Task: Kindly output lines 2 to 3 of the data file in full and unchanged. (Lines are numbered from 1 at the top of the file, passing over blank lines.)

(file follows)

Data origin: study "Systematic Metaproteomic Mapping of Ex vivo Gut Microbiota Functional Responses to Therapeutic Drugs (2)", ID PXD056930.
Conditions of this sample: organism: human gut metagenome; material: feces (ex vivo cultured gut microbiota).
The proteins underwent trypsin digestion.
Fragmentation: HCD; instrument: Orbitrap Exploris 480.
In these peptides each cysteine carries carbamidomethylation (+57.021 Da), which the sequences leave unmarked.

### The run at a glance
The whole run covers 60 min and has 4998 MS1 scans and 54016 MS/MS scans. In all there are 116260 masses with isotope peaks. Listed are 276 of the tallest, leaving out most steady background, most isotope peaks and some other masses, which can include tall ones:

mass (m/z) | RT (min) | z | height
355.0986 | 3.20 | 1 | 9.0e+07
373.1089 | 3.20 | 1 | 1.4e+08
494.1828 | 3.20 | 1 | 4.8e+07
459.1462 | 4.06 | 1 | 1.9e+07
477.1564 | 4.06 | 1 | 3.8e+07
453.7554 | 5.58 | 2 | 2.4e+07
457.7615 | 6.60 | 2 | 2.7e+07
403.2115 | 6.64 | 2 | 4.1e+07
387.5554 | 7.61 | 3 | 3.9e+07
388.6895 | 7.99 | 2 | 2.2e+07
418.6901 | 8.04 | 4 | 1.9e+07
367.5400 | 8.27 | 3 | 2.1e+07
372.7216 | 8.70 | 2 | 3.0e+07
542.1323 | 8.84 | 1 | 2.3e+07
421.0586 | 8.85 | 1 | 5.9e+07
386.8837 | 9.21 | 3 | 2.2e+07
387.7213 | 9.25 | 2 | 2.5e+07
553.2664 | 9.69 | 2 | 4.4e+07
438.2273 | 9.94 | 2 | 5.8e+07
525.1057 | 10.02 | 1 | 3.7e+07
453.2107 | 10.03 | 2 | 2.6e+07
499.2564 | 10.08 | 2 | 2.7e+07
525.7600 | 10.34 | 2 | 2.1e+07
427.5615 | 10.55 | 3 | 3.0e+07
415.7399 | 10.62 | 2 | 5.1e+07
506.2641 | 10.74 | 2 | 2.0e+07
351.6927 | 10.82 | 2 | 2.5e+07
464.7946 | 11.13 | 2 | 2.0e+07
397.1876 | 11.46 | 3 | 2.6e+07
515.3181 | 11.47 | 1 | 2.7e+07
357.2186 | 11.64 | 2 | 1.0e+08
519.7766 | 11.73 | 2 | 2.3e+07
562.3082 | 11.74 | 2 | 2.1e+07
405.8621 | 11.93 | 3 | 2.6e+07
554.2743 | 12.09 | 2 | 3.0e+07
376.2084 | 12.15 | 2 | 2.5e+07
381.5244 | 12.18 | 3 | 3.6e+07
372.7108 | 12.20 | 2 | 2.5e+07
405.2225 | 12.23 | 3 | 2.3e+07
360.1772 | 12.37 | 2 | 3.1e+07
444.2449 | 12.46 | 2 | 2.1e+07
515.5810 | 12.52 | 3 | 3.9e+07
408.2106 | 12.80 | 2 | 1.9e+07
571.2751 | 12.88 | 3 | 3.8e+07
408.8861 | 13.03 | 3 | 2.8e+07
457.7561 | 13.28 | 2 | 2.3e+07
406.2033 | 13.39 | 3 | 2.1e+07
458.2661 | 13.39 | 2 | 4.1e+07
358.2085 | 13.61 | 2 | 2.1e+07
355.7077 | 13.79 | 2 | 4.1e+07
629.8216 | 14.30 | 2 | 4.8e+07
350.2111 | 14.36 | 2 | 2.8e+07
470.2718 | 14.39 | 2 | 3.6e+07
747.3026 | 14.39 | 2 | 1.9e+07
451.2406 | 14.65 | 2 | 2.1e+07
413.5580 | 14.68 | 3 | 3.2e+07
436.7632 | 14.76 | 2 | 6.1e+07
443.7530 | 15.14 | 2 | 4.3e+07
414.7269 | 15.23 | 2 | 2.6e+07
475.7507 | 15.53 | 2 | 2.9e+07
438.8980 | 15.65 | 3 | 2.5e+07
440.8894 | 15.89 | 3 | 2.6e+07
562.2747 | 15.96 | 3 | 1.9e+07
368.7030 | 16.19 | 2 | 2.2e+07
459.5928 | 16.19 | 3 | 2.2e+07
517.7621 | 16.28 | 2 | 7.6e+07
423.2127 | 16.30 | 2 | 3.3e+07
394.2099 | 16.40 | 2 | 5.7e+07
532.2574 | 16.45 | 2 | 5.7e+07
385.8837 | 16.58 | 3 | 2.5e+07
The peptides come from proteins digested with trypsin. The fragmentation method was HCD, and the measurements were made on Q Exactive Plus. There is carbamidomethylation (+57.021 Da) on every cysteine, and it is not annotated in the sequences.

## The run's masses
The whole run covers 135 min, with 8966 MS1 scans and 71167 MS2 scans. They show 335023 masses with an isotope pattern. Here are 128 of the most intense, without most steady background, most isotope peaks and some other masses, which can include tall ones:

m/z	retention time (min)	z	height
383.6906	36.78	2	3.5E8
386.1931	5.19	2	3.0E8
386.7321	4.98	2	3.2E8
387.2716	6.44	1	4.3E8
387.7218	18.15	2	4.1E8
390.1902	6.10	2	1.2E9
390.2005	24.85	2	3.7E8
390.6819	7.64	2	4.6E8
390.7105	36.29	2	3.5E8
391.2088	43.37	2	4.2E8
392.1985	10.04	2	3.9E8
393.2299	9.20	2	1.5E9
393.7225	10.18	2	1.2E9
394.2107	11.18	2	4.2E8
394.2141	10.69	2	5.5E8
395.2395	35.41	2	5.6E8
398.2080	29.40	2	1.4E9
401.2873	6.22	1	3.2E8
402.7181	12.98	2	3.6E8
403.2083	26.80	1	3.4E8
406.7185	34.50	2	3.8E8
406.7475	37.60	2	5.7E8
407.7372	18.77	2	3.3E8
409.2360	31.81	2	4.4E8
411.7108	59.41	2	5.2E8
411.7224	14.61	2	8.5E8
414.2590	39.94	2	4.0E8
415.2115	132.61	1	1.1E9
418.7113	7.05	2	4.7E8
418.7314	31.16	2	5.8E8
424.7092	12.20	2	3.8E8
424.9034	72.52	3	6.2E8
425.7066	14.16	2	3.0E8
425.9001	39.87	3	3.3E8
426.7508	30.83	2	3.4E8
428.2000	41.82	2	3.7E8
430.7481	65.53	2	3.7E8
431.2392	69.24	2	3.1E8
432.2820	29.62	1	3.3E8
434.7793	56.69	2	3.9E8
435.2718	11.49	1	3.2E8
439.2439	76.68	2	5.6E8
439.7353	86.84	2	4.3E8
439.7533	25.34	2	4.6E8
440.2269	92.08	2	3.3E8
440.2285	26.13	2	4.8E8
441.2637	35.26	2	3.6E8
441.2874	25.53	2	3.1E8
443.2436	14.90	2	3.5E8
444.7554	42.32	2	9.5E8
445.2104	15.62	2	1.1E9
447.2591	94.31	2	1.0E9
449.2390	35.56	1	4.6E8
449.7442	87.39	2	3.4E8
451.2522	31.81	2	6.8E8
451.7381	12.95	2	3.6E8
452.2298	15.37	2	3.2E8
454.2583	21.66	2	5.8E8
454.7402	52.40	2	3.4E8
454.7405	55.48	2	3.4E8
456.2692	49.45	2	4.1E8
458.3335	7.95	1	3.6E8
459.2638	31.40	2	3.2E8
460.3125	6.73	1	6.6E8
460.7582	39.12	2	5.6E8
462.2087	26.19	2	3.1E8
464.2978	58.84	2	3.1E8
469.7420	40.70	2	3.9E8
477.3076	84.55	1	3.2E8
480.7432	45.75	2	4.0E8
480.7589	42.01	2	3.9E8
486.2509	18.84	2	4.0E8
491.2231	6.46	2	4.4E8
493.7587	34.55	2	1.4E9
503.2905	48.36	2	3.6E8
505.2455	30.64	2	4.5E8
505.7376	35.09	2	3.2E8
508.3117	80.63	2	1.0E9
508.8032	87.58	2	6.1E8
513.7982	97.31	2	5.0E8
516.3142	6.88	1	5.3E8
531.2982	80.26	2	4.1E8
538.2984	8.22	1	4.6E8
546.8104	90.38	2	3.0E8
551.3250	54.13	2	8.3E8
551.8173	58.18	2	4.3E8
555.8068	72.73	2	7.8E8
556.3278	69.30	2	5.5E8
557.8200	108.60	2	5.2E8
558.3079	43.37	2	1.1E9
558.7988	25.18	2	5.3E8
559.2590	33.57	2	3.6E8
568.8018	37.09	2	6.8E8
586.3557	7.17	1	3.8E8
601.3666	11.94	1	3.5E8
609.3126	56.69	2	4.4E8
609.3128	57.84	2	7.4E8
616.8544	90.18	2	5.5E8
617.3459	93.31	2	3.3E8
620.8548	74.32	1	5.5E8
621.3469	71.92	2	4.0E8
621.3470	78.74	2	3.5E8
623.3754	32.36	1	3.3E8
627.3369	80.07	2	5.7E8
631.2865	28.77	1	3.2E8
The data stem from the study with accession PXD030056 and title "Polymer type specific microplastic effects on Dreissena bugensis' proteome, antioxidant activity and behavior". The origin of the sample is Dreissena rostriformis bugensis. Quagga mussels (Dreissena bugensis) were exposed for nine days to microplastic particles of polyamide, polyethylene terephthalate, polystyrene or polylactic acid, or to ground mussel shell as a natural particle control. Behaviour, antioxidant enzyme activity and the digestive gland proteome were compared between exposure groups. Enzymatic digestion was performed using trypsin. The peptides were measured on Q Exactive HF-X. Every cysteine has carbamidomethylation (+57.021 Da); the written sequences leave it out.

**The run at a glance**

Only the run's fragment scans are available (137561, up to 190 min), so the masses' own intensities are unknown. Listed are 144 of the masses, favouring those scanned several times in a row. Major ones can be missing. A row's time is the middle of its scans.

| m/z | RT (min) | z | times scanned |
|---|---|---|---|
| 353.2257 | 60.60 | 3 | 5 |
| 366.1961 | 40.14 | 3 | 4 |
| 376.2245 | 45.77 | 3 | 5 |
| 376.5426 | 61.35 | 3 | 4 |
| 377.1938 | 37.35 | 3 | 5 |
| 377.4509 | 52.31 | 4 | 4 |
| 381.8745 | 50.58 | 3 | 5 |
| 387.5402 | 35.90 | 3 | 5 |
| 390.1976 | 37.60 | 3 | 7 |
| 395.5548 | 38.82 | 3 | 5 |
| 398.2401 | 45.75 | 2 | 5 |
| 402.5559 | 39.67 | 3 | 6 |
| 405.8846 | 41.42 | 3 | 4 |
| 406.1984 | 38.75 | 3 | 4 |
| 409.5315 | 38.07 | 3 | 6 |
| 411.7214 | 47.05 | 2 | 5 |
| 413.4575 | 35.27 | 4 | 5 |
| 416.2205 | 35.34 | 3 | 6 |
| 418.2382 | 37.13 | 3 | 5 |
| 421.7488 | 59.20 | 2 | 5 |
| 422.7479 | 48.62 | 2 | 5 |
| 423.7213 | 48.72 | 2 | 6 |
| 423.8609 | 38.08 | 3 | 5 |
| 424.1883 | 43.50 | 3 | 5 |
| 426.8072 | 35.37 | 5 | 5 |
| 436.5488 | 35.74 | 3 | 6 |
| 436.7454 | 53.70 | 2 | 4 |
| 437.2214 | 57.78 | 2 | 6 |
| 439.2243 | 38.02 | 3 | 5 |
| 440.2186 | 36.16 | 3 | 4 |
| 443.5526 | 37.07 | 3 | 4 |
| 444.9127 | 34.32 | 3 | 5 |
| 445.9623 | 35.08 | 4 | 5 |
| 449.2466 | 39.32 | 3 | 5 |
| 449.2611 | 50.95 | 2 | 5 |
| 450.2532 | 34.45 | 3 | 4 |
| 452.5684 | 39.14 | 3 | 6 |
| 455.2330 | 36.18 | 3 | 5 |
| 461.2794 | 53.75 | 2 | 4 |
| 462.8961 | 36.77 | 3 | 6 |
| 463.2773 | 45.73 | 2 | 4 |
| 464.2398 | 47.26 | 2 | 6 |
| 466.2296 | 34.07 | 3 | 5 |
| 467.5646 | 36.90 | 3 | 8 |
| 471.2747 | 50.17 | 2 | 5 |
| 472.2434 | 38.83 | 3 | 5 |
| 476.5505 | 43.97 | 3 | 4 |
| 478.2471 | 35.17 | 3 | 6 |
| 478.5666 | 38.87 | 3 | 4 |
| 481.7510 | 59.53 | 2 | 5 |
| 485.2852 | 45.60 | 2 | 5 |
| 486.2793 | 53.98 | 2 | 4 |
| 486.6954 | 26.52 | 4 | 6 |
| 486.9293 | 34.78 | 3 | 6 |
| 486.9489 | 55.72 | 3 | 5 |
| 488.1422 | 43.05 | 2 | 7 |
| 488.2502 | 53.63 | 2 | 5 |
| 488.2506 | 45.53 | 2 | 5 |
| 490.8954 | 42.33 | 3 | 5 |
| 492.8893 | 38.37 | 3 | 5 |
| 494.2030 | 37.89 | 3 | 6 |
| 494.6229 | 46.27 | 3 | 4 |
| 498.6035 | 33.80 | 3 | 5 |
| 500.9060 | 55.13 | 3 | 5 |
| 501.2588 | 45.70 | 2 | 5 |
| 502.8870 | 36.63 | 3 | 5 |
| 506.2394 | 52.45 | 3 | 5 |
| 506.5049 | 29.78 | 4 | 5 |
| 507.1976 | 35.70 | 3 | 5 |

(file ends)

Conditions of this sample: organism: human gut metagenome; material: feces (ex vivo cultured gut microbiota).
The proteins underwent trypsin digestion.